Statement on the Hanoi Summit: If We Want a Better Deal We Need to Apply Stronger Sanctions
Walking away from Hanoi without an agreement or substantive declaration was the right move. No deal is better than a bad deal, and this would have been such a bad deal that Trump could not have sold it even to his base.
The North Koreans were willing to close Yongbyon in return for full sanctions relief. Shutting down and dismantling the facilities at the Yongbyon complex is indeed an essential step at this point, but it is insufficient for full-scale sanctions relief. Kim has other facilities that produce fissile materials for bombs, including one site known as Kangson where highly enriched uranium is produced.
What we needed from the North Koreans was an agreement to stop producing fissile material for bombs, in return for some steps from the United States, perhaps including some relief on sanctions. Yongbyon alone is not enough, and certainly not enough for full sanctions relief.
The president has suggested we will continue talking, and the status quo will continue. We should remember that every day that passes Kim is building his arsenal – he is, by all accounts, producing more fissile material for bombs, making more bombs and making more missiles. In fact, since the Trump Administration came to office, North Korea has produced enough material for roughly 20 bombs. And since the Singapore summit, North Korea has produced enough material for eight bombs.
I hope that the Administration will continue to talk to the North Koreans. I also hope we will increase sanctions enforcement and build a stronger sanctions regime. In 2017 and again in 2018, the chief Republican on the Asia Subcommittee, Ted Yoho, and I have pushed for the Trump Administration to sanction large Chinese banks that have moved money for the Kim regime. We will do so again in 2019. Until we hit the big firms that allow Kim access to the financial system, we have not applied the pressure necessary to reach an acceptable deal with North Korea.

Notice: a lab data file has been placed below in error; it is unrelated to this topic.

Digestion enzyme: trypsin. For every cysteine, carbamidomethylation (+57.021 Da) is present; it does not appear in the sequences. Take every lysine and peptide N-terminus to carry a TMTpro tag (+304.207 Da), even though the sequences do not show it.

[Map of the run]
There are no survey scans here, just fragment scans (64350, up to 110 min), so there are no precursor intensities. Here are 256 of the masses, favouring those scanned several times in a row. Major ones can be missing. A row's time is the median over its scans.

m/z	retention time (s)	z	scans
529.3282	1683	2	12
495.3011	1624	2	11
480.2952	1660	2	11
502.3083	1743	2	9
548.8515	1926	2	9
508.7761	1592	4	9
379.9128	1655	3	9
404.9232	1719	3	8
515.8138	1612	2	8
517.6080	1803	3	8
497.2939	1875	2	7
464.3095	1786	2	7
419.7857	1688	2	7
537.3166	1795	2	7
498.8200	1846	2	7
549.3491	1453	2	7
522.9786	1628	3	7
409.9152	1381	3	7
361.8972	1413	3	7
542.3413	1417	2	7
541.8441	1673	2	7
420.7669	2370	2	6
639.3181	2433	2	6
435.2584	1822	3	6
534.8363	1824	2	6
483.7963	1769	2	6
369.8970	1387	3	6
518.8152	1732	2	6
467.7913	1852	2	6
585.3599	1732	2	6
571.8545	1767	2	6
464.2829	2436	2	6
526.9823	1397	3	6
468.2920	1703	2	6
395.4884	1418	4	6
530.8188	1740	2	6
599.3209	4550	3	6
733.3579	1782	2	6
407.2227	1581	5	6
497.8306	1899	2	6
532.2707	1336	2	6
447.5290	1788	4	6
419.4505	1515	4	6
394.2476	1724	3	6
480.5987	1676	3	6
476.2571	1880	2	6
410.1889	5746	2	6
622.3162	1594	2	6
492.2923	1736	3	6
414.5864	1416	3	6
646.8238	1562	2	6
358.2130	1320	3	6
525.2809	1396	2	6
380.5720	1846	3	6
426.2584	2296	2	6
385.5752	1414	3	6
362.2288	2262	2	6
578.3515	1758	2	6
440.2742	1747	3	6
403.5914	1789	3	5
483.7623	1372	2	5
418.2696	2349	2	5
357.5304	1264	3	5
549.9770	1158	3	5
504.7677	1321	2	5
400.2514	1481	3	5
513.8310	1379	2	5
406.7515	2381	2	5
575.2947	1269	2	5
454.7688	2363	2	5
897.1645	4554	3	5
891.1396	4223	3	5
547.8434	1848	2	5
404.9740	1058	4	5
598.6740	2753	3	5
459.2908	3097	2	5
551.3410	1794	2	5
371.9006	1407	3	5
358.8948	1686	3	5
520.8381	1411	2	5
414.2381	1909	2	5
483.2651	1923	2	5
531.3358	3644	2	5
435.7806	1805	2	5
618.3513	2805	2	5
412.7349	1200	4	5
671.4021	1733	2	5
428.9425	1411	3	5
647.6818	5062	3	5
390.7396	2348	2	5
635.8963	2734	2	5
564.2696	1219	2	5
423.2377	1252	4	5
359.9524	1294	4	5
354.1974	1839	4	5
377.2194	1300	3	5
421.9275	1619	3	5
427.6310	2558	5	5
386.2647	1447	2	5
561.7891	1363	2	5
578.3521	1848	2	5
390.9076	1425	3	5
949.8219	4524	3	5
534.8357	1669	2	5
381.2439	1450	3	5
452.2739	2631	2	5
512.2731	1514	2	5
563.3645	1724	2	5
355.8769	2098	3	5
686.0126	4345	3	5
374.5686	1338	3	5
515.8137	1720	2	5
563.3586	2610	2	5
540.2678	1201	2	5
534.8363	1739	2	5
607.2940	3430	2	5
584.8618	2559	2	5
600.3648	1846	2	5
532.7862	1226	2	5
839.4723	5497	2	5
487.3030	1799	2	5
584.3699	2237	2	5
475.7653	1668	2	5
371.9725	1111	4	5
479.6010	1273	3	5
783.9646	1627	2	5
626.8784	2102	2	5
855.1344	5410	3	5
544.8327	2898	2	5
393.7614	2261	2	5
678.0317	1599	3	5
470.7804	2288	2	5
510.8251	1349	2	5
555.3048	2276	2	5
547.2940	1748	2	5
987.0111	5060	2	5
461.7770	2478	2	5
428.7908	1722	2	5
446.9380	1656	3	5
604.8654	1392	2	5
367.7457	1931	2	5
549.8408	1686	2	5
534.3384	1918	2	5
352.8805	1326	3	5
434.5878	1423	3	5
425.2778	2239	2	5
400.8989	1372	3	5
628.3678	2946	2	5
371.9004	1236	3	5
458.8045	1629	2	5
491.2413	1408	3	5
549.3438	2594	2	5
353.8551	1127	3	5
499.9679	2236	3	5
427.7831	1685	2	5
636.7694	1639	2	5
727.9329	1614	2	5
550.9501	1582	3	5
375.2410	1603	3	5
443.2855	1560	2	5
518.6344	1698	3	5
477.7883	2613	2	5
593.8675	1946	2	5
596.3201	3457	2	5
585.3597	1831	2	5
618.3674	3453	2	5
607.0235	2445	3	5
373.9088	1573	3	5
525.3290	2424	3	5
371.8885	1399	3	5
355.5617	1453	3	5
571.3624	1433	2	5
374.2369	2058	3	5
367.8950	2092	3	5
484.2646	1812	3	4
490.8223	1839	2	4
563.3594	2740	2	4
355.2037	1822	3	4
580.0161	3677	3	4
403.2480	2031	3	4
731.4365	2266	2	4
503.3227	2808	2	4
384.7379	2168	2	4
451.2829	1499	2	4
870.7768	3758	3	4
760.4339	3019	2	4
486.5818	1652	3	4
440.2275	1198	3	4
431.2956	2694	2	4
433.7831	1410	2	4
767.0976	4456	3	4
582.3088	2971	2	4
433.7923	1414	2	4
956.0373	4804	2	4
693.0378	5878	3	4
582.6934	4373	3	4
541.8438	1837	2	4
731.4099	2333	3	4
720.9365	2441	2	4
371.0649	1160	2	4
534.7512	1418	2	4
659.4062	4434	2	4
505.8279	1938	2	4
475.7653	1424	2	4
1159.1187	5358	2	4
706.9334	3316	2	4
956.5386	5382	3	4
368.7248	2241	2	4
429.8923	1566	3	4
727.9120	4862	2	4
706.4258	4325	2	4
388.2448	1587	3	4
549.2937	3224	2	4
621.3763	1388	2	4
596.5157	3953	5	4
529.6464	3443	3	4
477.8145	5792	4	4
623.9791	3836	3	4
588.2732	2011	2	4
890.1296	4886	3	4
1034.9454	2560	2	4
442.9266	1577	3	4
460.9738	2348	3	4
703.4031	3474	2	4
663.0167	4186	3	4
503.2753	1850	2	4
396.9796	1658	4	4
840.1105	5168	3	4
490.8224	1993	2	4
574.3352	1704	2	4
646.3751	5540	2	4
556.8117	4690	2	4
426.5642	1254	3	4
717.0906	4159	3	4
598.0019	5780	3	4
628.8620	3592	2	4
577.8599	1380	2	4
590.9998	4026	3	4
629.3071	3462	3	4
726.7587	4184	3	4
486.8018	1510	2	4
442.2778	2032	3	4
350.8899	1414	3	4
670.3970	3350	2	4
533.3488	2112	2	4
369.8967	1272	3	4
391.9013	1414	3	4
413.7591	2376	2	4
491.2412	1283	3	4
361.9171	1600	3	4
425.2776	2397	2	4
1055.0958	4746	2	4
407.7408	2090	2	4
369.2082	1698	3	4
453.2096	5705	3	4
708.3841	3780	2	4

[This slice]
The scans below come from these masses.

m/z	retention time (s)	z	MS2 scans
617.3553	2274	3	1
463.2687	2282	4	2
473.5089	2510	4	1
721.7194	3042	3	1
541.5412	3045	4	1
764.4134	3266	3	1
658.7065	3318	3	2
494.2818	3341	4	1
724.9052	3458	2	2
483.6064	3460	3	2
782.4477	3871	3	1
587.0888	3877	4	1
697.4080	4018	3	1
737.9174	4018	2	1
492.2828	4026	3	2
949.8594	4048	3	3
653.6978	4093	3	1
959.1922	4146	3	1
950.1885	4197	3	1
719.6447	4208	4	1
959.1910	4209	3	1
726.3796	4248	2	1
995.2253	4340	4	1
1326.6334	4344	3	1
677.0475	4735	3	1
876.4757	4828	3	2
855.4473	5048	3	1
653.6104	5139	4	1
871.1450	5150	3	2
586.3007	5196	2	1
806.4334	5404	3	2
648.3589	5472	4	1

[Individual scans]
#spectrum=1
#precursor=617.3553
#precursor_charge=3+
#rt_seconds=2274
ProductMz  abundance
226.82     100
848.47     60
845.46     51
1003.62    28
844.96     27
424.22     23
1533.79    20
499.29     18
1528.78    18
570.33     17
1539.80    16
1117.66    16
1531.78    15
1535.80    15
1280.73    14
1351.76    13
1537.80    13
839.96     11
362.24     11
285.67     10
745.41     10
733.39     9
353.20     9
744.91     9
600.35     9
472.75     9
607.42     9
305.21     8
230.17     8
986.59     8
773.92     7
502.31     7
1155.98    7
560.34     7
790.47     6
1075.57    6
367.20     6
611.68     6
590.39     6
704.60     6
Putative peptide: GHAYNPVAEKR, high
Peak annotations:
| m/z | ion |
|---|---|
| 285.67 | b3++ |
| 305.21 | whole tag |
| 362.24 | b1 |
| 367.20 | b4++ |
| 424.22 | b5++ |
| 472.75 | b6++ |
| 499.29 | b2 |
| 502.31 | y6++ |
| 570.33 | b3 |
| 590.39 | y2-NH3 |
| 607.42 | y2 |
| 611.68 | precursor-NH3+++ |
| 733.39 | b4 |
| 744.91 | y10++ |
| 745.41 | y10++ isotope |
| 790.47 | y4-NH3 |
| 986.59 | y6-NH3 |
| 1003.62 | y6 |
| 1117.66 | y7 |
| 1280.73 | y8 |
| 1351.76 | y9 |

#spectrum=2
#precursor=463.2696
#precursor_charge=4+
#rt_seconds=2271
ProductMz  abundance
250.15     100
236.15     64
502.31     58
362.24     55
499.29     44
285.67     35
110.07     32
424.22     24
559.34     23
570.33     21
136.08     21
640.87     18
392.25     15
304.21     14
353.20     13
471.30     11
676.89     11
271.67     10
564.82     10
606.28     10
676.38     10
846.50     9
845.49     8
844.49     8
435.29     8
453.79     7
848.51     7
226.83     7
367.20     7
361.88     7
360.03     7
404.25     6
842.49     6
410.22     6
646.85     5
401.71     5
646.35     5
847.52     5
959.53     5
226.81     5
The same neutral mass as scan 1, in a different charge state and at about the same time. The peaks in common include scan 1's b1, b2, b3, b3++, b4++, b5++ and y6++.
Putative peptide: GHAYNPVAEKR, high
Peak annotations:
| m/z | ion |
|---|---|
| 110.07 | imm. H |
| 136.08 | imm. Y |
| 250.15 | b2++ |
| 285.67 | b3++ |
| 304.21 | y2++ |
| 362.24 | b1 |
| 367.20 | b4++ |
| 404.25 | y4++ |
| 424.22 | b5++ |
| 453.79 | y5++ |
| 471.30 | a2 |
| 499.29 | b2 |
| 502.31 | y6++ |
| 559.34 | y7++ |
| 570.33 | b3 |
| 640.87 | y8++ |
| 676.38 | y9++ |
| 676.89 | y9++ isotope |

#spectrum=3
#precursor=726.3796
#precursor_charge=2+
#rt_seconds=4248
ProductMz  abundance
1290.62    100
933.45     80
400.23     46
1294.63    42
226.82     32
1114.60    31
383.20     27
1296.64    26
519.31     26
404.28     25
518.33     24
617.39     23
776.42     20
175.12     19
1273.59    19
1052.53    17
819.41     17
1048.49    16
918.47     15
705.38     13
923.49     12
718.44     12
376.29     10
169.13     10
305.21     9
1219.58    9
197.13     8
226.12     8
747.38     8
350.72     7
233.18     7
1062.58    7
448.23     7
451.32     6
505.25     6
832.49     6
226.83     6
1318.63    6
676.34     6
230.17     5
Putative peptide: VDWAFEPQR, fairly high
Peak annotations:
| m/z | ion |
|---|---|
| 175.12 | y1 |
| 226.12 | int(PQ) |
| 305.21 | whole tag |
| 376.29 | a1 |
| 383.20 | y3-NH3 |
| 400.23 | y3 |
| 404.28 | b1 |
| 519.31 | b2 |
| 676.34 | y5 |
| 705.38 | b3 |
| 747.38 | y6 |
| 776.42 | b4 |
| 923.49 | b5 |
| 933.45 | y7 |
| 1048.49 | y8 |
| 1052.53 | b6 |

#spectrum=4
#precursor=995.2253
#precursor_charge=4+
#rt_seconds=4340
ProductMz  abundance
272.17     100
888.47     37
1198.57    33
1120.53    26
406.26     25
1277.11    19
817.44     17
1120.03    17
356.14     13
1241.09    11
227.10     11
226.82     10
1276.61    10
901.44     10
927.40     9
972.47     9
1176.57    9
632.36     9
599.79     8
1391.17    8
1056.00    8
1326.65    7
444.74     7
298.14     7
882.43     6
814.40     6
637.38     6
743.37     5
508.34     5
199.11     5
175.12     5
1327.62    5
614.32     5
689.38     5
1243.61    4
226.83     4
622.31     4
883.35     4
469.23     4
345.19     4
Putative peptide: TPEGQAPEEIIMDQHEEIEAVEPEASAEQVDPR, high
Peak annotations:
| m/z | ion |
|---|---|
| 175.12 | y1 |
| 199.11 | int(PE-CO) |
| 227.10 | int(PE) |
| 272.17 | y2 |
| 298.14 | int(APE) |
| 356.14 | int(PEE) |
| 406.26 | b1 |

The performance of Trump and his team in Hanoi suggests they were not prepared for this summit and the position the North Koreans would take, and that made failure highly likely. Trump also made the unfortunate statement that he believes Kim when the North Korean leader told him that he does not know how Otto Warmbier ended up in a coma. Trump said he believes Putin’s denials about meddling in our elections, and he says he believes Kim’s denials about Warmbier, but he does not believe American climate scientists.
Developing a rapport with leaders, even absolute despots like Kim, is a necessary evil in diplomacy. Fawning over them, and approving the lies they spout, is not.